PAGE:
Queen of Sheba
The Queen of Sheba (Hebrew: מלכת שבא; Arabic: ٱلْمَلِكَة بَلْقِيْس, romanized: Al-Malikah Balqīs) is a figure first mentioned in the Hebrew Bible. In the original story, she brings a caravan of valuable gifts for the Israelite King Solomon. This tale has undergone extensive Jewish, Islamic, and Ethiopian elaborations, and has become the subject of one of the most widespread and fertile cycles of legends in the Orient.
The Queen of Sheba (Hebrew: מַלְכַּת־ שְׁבָא, malkat-šəḇā in the Hebrew Bible, Koinē Greek: βασίλισσα Σαβὰ in the Septuagint, Syriac: ܡܠܟܬ ܫܒܐ, Ge'ez: ንግሥተ፡ሳባእ፡) came to Jerusalem "with a very great retinue, with camels bearing spices, and very much gold, and precious stones" (I Kings 10:2). "Never again came such an abundance of spices" (10:10; II Chron. 9:1–9) as those she gave to Solomon. She came "to prove him with hard questions", which Solomon answered to her satisfaction. They exchanged gifts, after which she returned to her land.
The use of the term ḥiddot or 'riddles' (I Kings 10:1), an Aramaic loanword whose shape points to a sound shift no earlier than the sixth century B.C., indicates a late origin for the text. Since there is no mention of the fall of Babylon in 539 BC, Martin Noth has held that the Book of Kings received a definitive redaction around 550 BC.
Virtually all modern scholars agree that Sheba was the South Arabian kingdom of Saba, centered around the oasis of Marib, in present-day Yemen. Sheba was quite well known in the classical world, and its country was called Arabia Felix. Around the middle of the first millennium B.C., there were Sabaeans also in the Horn of Africa, in the area that later became the realm of Aksum. There are five places in the Bible where the writer distinguishes Sheba (שׁבא), i.e. the Yemenite Sabaeans, from Seba (סבא), i.e. the African Sabaeans. In Ps. 72:10 they are mentioned together: "the kings of Sheba and Seba shall offer gifts". This spelling differentiation, however, may be purely factitious; the indigenous inscriptions make no such difference, and both Yemenite and African Sabaeans are there spelt in exactly the same way.
The alphabetic inscriptions from South Arabia furnish no evidence for women rulers, but Assyrian inscriptions repeatedly mention Arab queens in the north. Queens are well attested in Arabia, though according to Kitchen, not after 690 B.C. Furthermore, Sabaean tribes knew the title of mqtwyt ("high official"). Makada or Makueda, the personal name of the queen in Ethiopian legend, might be interpreted as a popular rendering of the title of mqtwyt. This title may be derived from Ancient Egyptian m'kit (𓅖𓎡𓇌𓏏𓏛 ) "protectress, housewife".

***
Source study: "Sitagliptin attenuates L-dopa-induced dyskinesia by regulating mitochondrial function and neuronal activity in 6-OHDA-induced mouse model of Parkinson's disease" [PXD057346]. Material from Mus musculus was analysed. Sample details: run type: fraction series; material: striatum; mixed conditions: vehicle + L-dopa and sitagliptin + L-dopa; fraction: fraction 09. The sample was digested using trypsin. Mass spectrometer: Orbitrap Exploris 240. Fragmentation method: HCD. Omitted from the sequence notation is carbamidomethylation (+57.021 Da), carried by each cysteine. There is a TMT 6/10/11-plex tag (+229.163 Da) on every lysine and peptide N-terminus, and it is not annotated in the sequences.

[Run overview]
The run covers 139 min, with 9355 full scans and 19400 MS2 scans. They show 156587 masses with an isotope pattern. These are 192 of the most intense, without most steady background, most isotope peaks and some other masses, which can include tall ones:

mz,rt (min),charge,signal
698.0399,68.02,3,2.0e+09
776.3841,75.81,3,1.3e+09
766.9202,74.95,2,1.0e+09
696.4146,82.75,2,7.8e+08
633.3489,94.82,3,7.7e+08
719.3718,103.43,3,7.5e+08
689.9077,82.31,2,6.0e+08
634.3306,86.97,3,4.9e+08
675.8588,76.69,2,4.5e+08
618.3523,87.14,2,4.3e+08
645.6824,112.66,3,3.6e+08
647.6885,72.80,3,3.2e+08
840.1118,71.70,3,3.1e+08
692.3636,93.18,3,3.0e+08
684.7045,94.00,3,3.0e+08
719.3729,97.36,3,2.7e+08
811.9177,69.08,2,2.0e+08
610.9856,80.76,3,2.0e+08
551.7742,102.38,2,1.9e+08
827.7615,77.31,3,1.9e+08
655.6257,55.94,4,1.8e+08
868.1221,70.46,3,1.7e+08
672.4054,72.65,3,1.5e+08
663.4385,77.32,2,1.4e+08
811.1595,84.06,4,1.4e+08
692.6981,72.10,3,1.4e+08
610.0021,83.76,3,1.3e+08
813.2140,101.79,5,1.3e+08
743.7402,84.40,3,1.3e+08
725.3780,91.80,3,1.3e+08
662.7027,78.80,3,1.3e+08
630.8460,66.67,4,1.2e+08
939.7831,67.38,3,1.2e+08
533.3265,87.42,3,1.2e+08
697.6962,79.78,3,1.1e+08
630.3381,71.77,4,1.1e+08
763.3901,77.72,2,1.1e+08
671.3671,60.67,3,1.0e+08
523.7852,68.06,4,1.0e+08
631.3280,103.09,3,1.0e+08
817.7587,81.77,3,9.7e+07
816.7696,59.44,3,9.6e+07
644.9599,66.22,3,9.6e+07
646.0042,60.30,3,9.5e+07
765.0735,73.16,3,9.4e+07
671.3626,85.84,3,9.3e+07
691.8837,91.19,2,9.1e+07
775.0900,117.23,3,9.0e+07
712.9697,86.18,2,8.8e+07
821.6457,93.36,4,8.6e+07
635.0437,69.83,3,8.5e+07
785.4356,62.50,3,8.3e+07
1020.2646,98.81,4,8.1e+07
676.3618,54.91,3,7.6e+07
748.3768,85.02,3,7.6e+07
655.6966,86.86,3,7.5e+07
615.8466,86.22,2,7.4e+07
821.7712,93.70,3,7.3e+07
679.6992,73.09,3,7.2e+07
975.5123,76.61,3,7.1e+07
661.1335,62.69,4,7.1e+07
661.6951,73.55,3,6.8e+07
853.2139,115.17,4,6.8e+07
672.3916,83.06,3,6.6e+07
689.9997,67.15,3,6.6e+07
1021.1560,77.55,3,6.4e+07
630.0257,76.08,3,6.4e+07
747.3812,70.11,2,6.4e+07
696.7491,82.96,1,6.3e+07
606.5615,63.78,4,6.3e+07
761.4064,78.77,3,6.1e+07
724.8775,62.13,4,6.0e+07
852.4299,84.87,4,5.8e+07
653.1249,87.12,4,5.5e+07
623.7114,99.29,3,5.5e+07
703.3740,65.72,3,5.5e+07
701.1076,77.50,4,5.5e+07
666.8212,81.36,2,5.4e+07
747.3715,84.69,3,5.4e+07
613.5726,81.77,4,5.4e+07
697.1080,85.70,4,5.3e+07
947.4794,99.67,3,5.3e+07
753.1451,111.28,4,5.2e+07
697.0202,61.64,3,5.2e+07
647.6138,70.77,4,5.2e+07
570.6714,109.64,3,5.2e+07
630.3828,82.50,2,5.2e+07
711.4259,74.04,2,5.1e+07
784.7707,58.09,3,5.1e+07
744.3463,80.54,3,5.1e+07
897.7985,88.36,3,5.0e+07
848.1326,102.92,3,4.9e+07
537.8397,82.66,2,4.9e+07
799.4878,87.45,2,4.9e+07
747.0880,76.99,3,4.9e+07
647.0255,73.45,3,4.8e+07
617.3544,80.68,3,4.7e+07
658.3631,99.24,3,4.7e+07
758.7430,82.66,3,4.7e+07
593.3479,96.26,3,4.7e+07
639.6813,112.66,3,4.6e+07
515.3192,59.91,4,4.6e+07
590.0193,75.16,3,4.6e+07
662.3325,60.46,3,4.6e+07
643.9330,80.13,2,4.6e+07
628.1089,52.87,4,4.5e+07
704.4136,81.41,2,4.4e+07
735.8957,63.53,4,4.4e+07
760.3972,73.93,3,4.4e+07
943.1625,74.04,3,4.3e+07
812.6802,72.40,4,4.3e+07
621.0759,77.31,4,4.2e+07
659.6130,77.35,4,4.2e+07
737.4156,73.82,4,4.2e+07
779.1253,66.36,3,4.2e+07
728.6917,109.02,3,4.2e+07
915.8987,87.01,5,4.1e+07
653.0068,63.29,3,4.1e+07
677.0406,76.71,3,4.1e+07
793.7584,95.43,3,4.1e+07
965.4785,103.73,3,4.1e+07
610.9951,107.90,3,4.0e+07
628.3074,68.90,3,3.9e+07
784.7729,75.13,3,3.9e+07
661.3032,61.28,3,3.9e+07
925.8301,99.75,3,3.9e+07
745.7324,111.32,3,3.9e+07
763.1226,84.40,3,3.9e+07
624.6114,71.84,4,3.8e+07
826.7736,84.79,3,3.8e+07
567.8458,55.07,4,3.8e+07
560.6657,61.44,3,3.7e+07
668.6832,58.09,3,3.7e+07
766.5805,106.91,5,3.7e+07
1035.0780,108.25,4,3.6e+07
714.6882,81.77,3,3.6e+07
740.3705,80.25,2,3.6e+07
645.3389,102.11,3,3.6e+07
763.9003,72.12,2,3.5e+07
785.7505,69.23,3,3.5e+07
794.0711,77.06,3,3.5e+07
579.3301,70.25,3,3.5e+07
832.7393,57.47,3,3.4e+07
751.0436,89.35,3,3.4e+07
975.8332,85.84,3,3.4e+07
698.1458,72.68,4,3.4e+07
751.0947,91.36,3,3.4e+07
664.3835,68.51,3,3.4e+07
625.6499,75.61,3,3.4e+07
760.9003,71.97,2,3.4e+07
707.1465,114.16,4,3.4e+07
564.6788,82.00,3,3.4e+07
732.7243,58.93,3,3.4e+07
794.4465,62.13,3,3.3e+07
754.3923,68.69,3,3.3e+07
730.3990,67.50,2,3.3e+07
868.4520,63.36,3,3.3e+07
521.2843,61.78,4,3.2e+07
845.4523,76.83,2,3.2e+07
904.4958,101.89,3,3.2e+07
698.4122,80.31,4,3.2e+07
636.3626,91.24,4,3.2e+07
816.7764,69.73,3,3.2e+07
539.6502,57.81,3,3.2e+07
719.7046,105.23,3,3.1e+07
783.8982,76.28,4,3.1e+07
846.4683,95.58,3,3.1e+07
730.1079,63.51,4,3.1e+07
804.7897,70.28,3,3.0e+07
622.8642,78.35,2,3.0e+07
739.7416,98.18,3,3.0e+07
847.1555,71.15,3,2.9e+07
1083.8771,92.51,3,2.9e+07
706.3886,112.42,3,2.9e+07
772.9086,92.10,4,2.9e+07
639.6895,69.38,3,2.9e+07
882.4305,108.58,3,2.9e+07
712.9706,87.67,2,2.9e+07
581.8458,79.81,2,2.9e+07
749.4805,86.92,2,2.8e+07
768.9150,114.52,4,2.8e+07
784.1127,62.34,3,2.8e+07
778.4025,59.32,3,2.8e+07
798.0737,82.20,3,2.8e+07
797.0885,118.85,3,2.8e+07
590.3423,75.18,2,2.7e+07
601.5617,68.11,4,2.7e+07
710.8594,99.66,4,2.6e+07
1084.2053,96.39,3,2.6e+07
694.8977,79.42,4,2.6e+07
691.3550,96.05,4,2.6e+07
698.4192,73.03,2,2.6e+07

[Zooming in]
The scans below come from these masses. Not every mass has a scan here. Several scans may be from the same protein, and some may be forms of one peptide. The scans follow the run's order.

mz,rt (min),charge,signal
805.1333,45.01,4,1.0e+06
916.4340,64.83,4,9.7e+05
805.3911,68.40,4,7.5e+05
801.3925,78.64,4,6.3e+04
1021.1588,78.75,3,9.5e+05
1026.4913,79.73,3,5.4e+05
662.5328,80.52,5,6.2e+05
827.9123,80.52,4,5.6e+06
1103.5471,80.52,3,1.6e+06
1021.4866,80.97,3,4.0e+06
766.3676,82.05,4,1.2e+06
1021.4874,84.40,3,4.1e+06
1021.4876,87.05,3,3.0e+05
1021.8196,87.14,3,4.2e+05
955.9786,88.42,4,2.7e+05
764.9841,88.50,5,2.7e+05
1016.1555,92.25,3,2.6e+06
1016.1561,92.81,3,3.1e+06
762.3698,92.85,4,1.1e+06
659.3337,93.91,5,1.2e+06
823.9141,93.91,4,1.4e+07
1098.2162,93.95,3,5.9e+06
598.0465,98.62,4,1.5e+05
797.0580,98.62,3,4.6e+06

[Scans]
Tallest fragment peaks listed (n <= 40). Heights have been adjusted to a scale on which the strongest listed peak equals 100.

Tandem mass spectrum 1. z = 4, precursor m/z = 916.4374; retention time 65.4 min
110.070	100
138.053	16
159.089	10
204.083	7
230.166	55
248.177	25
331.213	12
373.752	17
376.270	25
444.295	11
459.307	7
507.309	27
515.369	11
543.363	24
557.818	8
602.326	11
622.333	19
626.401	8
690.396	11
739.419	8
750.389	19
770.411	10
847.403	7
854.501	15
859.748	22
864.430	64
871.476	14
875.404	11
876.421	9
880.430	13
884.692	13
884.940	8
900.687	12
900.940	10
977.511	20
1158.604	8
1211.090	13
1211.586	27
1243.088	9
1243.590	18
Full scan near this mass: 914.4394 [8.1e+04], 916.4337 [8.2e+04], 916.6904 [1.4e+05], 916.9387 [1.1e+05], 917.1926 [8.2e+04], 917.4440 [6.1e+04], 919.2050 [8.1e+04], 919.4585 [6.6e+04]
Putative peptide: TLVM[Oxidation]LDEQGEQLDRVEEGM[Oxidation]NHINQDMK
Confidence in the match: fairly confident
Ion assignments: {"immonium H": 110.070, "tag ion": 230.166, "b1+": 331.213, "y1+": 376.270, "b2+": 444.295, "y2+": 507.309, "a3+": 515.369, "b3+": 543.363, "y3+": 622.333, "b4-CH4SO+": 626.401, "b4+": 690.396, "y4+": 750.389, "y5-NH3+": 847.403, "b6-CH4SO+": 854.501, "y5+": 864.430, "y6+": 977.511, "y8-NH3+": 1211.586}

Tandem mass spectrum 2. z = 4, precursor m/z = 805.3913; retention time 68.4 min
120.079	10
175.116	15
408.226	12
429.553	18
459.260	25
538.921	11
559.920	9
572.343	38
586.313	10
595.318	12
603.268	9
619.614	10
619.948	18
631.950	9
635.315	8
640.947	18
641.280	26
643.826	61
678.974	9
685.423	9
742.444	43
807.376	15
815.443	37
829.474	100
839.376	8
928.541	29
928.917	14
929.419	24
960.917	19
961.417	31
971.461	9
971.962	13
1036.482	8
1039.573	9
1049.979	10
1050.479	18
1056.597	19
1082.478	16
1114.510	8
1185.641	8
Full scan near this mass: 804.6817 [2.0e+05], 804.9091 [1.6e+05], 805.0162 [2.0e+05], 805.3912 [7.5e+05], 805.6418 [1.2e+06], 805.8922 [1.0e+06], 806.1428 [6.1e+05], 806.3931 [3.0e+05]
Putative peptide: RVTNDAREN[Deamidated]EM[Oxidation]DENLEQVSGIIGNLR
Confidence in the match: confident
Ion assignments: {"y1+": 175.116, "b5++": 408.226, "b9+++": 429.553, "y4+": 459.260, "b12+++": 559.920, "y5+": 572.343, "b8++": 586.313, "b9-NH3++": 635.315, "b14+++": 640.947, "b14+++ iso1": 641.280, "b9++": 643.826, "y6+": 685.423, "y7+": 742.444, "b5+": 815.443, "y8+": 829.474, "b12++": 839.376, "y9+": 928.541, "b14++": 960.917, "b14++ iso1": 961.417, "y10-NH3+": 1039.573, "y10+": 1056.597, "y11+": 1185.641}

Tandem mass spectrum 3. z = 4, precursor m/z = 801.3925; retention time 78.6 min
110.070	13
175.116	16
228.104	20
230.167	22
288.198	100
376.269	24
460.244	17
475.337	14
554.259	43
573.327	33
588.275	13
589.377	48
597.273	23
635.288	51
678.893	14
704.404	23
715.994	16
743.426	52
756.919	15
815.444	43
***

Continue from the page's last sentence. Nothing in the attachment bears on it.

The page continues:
The queen's visit could have been a trade mission. Early South Arabian trade with Mesopotamia involving wood and spices transported by camels is attested in the early ninth century B.C. and may have begun as early as the tenth.
The ancient Sabaic Awwām Temple, known in folklore as Maḥram ("the Sanctuary of") Bilqīs, was recently excavated by archaeologists, but no trace of the Queen of Sheba has been discovered so far in the many inscriptions found there. Another Sabean temple, the Barran Temple (Arabic: معبد بران), is also known as the 'Arash Bilqis ("Throne of Bilqis"), which like the nearby Awam Temple was also dedicated to the god Almaqah, but the connection between the Barran Temple and Sheba has not been established archaeologically either.
Bible stories of the Queen of Sheba and the ships of Ophir served as a basis for legends about the Israelites traveling in the Queen of Sheba's entourage when she returned to her country to bring up her child by Solomon.
Christian scriptures mention a "queen of the South" (Greek: βασίλισσα νότου, Latin: Regina austri), who "came from the uttermost parts of the earth", i.e. from the extremities of the then known world, to hear the wisdom of Solomon (Mt. 12:42; Lk. 11:31).
The mystical interpretation of the Song of Songs, which was felt as supplying a literal basis for the speculations of the allegorists, makes its first appearance in Origen, who wrote a voluminous commentary on the Song of Songs. In his commentary, Origen identified the bride of the Song of Songs with the "queen of the South" of the Gospels, i.e. the Queen of Sheba, who is assumed to have been Ethiopian. Others have proposed either the marriage of Solomon with Pharaoh's daughter, or his marriage with an Israelite woman, the Shulamite. The former was the favorite opinion of the mystical interpreters to the end of the 18th century; the latter has obtained since its introduction by Good (1803).
The bride of the Canticles is assumed to have been black due to a passage in Song of Songs 1:5, which the Revised Standard Version (1952) translates as "I am very dark, but comely", as does Jerome (Latin: Nigra sum, sed formosa), while the New Revised Standard Version (1989) has "I am black and beautiful", as the Septuagint (Ancient Greek: μέλαινα ἐιμί καί καλή).
One legend has it that the Queen of Sheba brought Solomon the same gifts that the Magi later gave to Christ. During the Middle Ages, Christians sometimes identified the queen of Sheba with the sibyl Sabba.
The story of Solomon and the queen was popular among Copts, as shown by fragments of a Coptic legend preserved in a Berlin papyrus. The queen, having been subdued by deceit, gives Solomon a pillar on which all earthly science is inscribed. Solomon sends one of his demons to fetch the pillar from Ethiopia, whence it instantly arrives. In a Coptic poem, queen Yesaba of Cush asks riddles of Solomon.
The fullest and most significant version of the legend appears in the Kebra Nagast (Glory of the Kings), the Ethiopian national saga, translated from Arabic in 1322. Here Menelik I is the child of Solomon and Makeda (the Ethiopic name of Bilkis) from whom the Ethiopian dynasty claims descent to the present day. While the Abyssinian story offers much greater detail, it omits any mention of the Queen's hairy legs or any other element that might reflect on her unfavourably.